Resigned to the fact that I would not be burning any joss money for them when they die, my parents eventually decided to become Christians as well, starting with my mum, who was baptised together with me on Christmas Day, 1989.
Ironically, after her conversion, my mum became so zealous in her religious observances that she would turn down dinner invitations from non-Christian relatives for fear of eating food that had been offered to idols or ancestors.
Twenty-two years later, the same mother who once rid the house of Taoist idols with the fervour of Mao's Red Guards visited the Sea Goddess temple in Macau to make peace with the spirits my dad had offended. The trip failed to save my dad - he passed away barely a week after my mum returned from Macau.
However, I'm still glad she went because it showed that she has reconciled her faith with traditional Chinese beliefs.
My mum had reasoned that certain mysteries of the spiritual realm just cannot be fathomed by the lay Christian and that such spirits and deities had been in existence long before biblical times.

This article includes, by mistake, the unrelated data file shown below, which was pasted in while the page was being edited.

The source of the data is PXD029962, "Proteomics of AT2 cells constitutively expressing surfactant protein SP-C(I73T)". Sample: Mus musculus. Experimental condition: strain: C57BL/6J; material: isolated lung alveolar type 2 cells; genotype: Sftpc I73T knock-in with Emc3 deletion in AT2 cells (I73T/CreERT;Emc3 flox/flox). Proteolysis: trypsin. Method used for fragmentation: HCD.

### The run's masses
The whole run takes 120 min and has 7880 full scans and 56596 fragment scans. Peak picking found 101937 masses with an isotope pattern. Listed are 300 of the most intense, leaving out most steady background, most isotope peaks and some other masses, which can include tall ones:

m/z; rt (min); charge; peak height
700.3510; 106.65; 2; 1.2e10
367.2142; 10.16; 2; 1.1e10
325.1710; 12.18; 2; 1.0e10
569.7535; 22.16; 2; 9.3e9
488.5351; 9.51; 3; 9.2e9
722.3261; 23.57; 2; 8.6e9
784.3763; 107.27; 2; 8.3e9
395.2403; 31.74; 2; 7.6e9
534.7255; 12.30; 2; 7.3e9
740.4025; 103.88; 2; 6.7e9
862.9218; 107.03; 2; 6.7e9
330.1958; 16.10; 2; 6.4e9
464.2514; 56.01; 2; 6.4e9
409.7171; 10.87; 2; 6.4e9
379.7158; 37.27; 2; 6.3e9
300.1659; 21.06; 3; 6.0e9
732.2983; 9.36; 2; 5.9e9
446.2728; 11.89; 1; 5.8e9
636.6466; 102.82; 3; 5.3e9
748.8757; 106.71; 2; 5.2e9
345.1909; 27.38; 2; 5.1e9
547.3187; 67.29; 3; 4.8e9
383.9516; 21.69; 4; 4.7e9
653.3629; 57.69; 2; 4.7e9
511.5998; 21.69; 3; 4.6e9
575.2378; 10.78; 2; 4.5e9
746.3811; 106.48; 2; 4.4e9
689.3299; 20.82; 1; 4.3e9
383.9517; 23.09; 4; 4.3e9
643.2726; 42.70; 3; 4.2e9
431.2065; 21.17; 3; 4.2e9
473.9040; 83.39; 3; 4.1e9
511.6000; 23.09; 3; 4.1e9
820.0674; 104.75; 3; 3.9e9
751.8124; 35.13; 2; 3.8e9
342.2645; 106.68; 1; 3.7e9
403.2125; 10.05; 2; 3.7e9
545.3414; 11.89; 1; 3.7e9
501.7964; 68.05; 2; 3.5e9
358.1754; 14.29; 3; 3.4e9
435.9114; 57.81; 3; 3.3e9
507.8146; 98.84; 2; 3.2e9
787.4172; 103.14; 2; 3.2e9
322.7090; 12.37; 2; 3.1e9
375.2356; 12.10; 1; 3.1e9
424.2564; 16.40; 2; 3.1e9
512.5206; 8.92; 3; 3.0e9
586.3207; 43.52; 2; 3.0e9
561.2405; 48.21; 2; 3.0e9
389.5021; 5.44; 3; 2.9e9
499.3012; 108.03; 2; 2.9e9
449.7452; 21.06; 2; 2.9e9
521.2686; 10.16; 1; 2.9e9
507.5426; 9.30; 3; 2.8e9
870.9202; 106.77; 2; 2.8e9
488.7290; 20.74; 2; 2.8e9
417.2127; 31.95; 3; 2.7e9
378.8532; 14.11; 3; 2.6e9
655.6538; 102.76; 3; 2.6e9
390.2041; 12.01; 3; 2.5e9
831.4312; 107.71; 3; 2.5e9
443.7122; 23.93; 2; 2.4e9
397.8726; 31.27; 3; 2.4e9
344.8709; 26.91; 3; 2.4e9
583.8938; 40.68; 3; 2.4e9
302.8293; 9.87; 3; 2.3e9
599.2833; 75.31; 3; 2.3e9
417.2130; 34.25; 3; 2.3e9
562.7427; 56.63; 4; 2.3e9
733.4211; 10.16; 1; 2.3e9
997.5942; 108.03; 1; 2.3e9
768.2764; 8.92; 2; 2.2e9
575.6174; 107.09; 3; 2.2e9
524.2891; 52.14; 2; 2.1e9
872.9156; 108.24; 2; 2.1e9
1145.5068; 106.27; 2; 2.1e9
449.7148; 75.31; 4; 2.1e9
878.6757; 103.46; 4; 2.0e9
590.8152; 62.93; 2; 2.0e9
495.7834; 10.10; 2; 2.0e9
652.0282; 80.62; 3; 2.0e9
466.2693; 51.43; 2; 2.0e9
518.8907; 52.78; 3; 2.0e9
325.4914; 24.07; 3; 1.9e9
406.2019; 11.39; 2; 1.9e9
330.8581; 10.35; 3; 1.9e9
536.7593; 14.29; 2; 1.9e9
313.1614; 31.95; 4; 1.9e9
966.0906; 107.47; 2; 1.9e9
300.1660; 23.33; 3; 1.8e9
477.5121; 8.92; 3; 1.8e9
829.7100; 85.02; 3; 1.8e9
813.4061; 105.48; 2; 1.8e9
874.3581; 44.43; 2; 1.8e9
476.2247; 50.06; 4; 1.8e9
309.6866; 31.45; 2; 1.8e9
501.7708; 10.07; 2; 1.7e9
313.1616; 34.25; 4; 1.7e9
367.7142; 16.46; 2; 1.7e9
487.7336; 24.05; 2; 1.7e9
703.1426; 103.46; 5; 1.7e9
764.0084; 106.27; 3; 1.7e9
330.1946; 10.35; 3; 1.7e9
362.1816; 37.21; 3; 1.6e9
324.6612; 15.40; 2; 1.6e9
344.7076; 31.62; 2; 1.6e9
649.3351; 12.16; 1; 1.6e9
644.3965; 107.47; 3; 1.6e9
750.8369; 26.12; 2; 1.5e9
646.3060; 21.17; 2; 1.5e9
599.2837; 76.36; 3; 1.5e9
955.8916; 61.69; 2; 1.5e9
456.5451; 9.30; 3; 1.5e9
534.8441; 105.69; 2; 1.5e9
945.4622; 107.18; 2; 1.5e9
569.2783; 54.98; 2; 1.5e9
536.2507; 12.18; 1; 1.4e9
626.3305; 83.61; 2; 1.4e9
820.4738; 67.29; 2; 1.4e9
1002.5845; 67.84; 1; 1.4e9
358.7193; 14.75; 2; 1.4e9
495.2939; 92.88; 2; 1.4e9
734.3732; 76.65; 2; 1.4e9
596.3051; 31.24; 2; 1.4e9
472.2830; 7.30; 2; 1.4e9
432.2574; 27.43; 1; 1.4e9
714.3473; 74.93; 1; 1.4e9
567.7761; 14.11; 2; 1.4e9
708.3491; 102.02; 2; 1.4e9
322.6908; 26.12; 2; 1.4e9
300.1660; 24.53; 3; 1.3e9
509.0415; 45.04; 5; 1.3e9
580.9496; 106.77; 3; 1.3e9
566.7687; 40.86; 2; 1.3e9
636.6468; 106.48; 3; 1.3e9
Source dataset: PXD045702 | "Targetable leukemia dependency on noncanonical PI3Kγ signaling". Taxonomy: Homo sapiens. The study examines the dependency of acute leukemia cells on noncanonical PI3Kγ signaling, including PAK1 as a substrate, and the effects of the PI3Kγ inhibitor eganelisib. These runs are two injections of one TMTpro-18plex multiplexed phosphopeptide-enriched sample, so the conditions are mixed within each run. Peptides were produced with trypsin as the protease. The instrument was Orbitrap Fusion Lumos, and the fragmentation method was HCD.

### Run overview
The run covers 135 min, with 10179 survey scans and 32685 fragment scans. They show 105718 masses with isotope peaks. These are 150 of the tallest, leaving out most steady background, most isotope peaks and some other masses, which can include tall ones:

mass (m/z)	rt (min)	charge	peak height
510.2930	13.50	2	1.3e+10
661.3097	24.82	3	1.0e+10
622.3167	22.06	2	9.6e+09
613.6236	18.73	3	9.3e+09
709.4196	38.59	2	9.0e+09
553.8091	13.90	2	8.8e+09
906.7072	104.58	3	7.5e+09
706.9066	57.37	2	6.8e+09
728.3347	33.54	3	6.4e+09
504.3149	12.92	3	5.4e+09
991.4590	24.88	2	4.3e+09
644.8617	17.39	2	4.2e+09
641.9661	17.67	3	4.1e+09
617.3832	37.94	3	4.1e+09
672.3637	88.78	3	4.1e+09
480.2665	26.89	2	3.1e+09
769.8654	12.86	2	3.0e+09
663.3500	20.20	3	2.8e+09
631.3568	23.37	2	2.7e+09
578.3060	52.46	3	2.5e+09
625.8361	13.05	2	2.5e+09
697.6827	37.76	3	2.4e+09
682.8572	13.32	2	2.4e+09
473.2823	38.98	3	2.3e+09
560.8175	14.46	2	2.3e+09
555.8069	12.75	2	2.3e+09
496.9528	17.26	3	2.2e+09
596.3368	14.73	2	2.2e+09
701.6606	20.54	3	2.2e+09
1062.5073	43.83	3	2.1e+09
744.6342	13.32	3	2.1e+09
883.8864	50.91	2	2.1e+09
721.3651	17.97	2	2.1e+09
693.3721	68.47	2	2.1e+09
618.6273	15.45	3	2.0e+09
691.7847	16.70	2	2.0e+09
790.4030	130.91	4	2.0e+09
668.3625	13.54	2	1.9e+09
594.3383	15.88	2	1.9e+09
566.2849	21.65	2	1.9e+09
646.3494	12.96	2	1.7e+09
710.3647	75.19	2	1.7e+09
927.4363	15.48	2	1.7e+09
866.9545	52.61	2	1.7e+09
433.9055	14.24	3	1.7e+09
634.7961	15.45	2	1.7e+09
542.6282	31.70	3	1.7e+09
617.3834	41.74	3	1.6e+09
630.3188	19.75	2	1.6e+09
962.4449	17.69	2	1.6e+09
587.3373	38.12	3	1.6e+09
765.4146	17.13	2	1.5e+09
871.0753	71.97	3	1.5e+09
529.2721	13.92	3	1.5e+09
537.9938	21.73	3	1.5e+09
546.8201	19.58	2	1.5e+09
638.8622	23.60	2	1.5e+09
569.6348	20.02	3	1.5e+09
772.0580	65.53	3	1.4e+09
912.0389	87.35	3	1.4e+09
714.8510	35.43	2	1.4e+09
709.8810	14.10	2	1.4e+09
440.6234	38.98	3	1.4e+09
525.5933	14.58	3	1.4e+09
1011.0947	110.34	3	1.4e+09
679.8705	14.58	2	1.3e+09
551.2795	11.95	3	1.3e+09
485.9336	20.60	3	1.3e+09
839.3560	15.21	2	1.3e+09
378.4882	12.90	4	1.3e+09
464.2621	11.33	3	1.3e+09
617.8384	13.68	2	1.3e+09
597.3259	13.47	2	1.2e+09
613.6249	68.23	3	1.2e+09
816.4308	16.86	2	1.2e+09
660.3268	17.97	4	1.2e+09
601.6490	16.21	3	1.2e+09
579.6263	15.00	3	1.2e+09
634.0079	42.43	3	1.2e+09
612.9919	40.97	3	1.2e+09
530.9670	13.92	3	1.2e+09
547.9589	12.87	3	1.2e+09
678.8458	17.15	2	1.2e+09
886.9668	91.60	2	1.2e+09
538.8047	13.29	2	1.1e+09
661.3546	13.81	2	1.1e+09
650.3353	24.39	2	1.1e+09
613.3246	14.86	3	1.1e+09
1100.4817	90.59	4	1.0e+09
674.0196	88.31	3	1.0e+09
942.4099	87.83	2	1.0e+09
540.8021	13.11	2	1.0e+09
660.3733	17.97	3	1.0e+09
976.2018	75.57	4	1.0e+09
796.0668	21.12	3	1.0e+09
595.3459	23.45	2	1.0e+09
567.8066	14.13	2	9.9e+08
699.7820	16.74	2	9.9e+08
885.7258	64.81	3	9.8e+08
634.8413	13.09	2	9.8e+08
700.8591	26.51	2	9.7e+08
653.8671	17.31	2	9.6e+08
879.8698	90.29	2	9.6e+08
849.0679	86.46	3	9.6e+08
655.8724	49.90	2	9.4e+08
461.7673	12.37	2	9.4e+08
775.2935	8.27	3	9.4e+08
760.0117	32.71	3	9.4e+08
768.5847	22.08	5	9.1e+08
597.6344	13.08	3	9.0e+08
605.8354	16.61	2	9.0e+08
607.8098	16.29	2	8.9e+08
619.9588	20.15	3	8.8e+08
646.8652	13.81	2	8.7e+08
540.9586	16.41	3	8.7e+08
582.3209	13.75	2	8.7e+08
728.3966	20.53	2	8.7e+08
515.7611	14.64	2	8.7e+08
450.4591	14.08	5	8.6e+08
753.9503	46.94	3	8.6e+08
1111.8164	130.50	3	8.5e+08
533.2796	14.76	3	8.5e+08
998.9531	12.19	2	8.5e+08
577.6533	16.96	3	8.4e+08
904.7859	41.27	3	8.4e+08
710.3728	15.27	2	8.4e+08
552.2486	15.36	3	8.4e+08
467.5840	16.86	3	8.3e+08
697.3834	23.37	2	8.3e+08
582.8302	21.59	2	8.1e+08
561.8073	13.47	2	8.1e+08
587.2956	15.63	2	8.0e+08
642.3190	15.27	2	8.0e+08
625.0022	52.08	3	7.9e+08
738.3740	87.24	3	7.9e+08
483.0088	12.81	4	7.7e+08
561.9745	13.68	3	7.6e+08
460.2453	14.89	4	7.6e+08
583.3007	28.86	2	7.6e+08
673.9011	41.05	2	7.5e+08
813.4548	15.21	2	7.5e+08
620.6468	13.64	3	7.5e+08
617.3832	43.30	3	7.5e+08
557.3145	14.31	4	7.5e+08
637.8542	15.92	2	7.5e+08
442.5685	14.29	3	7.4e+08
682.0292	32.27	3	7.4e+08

Also, my dad's condition was deteriorating rapidly and we all wanted to do whatever we could to help him get well. Desperate times do call for desperate measures.
'I'm sure the Lord would understand why I'm doing this,' my mum said.
I'm sure He would.
Minister Mentor Lee Kuan Yew caused a bit of a stir when he called on Muslims to be less strict in their Islamic observances - in his latest book Hard Truths To Keep Singapore Going - in order to integrate with other Singaporeans. Muslim or Christian, Buddhist or Taoist, I believe an overly strict observance of any religion is the root cause of much of the disharmony and unhappiness around the world today.
On the first day of the Chinese New Year this year, I lit a joss stick for my late grandfather, more than two decades after he passed away.
Like my mum, I no longer have any reservations about visiting Taoist shrines or offering joss sticks to dead relatives.
I still attend church regularly but in my household, we will serve a 'more inclusive' interpretation of Christianity.